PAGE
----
Vehicle Operations – Staging Trauma Kits

In this blog article we are going to discuss a few aspects of setting up trauma kits for vehicles.  My main focus of this article is not to convince the reader that they should have one but to address the need for staging multiple small trauma kits.  This is primarily for people that either spend a lot of time driving where the risk of being involved in an accident is higher than usual and in particular for people that need to be prepared to fight from and around a vehicle, i.e. law enforcement, Military, PSD, armored vehicle personnel, etc.

The below teaser pic that went up on Facebook is of a kit I keep in both front doors of my personal vehicle.  I also keep one of these stashed in the cargo area.door panel trauma kit

Why so many small kits instead of a single large kit?  Well, I also have a couple of large kits but these smaller kits have a different function.  Staging smaller kits around the vehicle allow me to access them even if I don’t have access to the large kit in the rear cargo area of the vehicle.  The two primary scenarios of concern for me are fighting around a vehicle and having to use the vehicle for cover and being involved in a collision where I am pinned in the vehicle and unable to self-extricate.  In both scenarios a large portion of the vehicle is not available to me either by threat of gunfire or due to having some portion of my body mashed in the vehicle and the possibility of injury is high.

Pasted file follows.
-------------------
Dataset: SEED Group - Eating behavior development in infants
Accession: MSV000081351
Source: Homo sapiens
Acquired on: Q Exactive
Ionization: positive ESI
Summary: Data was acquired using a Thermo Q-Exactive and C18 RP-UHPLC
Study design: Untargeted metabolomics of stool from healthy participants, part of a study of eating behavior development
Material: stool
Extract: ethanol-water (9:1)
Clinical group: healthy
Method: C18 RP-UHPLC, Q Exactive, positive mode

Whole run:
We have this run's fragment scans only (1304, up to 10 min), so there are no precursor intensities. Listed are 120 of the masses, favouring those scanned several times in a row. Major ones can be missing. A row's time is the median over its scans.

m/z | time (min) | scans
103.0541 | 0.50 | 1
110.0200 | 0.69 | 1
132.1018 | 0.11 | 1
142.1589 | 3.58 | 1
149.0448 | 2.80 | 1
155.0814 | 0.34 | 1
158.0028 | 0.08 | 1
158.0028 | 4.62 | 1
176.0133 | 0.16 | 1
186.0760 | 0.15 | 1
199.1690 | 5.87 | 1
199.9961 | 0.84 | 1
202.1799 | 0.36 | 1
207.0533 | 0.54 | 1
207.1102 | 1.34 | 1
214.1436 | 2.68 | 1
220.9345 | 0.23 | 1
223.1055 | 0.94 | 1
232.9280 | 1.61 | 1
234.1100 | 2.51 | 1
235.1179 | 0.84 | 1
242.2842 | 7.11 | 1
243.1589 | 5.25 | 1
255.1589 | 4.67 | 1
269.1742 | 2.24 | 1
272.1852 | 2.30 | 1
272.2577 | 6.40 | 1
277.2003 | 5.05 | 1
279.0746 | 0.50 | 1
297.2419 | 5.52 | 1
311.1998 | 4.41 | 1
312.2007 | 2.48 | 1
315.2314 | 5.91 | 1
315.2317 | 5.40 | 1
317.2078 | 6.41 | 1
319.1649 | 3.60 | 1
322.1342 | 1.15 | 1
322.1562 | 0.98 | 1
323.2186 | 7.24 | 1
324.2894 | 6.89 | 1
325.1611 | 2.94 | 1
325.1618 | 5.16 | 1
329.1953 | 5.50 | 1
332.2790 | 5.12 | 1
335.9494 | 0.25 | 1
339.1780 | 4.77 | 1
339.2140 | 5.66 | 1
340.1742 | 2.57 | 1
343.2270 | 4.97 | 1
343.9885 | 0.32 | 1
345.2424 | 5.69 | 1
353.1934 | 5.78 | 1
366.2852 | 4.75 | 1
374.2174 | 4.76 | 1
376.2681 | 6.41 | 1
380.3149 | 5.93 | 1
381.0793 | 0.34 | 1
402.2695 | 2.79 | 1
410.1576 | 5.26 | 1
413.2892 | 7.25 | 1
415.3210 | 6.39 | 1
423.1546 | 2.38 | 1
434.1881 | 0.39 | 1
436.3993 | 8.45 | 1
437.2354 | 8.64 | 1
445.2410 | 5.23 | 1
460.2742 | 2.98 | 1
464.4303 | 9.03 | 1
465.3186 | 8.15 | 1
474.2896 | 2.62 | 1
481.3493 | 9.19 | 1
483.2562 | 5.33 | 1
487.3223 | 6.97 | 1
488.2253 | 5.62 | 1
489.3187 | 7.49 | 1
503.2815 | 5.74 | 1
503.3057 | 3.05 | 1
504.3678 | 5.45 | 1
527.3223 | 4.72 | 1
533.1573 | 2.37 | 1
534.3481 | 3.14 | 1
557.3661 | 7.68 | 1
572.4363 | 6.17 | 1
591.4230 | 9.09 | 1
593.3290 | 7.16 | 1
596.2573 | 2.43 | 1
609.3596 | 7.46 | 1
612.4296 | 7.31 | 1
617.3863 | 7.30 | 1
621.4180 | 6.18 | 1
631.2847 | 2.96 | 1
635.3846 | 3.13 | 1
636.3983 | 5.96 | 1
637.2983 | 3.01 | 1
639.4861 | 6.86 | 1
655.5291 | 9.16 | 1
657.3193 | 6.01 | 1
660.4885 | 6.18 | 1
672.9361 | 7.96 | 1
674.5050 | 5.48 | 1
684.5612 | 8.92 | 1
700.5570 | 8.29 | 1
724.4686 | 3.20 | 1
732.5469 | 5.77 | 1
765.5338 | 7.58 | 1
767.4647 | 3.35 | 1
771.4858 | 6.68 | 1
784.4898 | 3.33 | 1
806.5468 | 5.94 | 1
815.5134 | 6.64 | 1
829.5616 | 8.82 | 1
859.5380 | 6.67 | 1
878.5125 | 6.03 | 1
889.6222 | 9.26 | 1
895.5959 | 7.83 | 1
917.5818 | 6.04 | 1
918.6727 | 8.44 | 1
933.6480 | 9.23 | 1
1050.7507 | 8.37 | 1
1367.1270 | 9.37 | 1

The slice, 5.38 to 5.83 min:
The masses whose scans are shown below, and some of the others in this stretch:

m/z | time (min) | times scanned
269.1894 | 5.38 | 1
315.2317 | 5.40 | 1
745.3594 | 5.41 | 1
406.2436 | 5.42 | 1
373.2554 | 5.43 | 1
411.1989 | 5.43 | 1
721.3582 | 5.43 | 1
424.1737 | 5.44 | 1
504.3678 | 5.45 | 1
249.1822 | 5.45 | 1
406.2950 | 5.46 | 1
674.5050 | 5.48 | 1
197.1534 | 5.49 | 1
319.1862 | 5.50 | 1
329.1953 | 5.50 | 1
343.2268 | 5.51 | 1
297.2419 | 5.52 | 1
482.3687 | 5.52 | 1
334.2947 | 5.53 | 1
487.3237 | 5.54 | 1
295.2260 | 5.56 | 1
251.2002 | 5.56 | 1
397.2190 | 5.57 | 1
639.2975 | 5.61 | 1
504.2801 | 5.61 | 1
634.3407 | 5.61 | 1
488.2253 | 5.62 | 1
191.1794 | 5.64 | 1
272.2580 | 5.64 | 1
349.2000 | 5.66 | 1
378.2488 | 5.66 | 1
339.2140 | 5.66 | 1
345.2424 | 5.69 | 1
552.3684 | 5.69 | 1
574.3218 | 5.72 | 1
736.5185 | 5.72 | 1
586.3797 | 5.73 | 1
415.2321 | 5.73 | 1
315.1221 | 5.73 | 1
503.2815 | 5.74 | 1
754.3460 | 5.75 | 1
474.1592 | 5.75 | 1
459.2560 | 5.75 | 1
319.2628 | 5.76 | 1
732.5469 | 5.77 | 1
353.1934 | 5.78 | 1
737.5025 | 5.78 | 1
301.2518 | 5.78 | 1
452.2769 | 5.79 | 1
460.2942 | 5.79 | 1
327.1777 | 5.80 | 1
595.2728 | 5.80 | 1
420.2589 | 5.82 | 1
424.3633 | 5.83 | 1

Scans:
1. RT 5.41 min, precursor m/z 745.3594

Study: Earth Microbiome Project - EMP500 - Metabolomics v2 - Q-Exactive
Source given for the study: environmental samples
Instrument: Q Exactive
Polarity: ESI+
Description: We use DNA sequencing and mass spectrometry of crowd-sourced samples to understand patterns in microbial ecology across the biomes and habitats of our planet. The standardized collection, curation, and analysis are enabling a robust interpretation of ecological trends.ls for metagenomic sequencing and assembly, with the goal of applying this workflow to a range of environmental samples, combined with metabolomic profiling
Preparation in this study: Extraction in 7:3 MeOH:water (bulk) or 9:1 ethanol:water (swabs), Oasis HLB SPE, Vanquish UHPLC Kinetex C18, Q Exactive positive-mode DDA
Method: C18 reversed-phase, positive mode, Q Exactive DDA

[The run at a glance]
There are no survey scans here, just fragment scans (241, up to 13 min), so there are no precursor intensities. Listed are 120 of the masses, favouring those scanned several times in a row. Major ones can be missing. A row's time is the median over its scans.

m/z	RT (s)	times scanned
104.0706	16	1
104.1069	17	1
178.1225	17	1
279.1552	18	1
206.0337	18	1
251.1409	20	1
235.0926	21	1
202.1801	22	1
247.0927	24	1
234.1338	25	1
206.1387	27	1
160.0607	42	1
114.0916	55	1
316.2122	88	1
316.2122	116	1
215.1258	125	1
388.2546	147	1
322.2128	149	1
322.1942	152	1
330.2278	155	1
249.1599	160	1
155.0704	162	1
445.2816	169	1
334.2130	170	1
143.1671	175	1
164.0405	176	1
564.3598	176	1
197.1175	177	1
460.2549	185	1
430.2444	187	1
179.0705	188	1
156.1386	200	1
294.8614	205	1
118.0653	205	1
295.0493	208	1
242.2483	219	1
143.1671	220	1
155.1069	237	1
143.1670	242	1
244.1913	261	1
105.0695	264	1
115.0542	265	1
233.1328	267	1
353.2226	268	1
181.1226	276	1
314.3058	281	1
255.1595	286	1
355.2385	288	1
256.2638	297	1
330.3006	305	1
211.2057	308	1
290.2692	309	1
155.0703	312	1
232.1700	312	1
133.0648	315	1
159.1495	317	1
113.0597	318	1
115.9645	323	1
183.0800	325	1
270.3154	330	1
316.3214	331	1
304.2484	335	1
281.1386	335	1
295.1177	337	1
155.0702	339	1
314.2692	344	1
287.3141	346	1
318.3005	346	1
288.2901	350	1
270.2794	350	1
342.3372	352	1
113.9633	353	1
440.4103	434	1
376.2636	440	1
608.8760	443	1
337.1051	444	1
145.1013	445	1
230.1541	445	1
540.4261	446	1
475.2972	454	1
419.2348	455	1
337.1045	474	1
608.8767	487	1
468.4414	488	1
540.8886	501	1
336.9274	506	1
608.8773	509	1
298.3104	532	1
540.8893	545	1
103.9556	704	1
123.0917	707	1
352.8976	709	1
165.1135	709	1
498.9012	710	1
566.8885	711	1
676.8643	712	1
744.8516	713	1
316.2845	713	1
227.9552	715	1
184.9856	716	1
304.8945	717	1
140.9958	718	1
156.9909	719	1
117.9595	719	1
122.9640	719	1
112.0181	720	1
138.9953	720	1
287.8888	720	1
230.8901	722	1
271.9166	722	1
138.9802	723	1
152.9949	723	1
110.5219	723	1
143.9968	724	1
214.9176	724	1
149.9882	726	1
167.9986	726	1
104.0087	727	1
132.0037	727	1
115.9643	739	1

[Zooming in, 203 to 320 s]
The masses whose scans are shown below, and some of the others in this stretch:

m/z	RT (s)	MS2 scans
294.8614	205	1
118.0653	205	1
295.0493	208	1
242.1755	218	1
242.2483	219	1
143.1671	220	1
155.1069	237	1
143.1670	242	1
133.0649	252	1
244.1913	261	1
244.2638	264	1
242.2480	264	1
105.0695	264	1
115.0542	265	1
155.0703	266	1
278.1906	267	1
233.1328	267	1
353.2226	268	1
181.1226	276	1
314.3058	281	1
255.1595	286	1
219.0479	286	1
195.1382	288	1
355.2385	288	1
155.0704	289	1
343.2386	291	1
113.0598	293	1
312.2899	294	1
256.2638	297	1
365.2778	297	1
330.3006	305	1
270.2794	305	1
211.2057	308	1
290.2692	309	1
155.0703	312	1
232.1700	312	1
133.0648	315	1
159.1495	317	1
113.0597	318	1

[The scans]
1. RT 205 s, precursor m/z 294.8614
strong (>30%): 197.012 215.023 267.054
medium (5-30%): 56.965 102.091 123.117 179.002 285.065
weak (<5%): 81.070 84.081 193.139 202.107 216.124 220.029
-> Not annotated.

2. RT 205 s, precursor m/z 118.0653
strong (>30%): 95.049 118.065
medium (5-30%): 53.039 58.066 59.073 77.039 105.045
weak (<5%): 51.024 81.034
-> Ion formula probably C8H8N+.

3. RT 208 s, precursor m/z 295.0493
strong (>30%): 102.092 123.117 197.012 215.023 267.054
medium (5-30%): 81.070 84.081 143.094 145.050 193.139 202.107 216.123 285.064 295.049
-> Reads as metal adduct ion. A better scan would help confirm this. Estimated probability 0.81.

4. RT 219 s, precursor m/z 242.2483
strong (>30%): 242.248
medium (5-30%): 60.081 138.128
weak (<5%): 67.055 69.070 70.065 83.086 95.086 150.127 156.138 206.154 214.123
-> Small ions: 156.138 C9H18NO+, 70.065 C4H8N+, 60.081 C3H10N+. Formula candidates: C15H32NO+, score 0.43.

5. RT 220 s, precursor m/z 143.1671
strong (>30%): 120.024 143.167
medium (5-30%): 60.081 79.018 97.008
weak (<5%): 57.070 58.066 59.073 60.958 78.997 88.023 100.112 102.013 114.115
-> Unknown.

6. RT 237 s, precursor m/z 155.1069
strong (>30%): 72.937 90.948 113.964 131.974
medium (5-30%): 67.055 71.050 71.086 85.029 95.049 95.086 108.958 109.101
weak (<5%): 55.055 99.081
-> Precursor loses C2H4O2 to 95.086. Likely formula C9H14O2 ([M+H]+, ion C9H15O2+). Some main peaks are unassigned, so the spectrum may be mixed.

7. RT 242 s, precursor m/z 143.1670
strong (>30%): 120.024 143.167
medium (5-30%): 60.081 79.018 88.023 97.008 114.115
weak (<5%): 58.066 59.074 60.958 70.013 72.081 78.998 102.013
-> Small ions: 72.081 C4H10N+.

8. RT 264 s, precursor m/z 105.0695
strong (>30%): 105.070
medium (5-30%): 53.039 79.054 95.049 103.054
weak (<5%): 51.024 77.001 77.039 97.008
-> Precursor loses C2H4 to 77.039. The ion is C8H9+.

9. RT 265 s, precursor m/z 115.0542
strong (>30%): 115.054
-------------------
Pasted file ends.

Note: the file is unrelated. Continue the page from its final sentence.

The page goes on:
Most readers have seen the multiple detailed reports of the North Hollywood Shootout where multiple officers were injured by two gunman attempting to rob a bank.  In this single event multiple officers used vehicles as moderately effective cover and became trapped behind those vehicles unable to reach equipment or support until being rescued by others.  While you can’t stage an armored personnel carrier in your door you can store “Bandaids and Bullets”.

police cruiser three kits

In this image the red boxes indicate staged equipment, positioned for accessibility to both front seat passengers while in the vehicle and provides good access while using the vehicle as cover from various directions of attack.

police cruiser two kits

In this image the number of kits is reduced but access is still fairly good.  The advantage of this placement is that in the event of a door collision the kit would still be available to the occupants.

Both of the examples given are specifically focused at LE where the rear seat is commonly caged for transport.  If you are setting up a personal vehicle, PSD sedan or SUV, or any other type of vehicle keep in mind the areas you will be sitting if involved in a collision as well as what areas will be accessible if you have to use the vehicle for cover during a shooting.

Also, remember that these kits should not replace a large kit if you are trained in using one.  These kits are designed to treat immediate life threats in the immediate moments after a collision or during an ongoing firefight.

Until next time, stay sharp.

-Mike G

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1 Response to Vehicle Operations – Staging Trauma Kits

  1. Jeff says:

    What are the contents of the smaller kits? This is a good idea, if for no other reason than to avoid dragging out a large bag for smaller dings. I have what I term “Ouch Pouches” located like this. These are geared for everyday injuries and contain basics such as; antiseptic towels, bandaids, antibiotic ointment and sting eaze.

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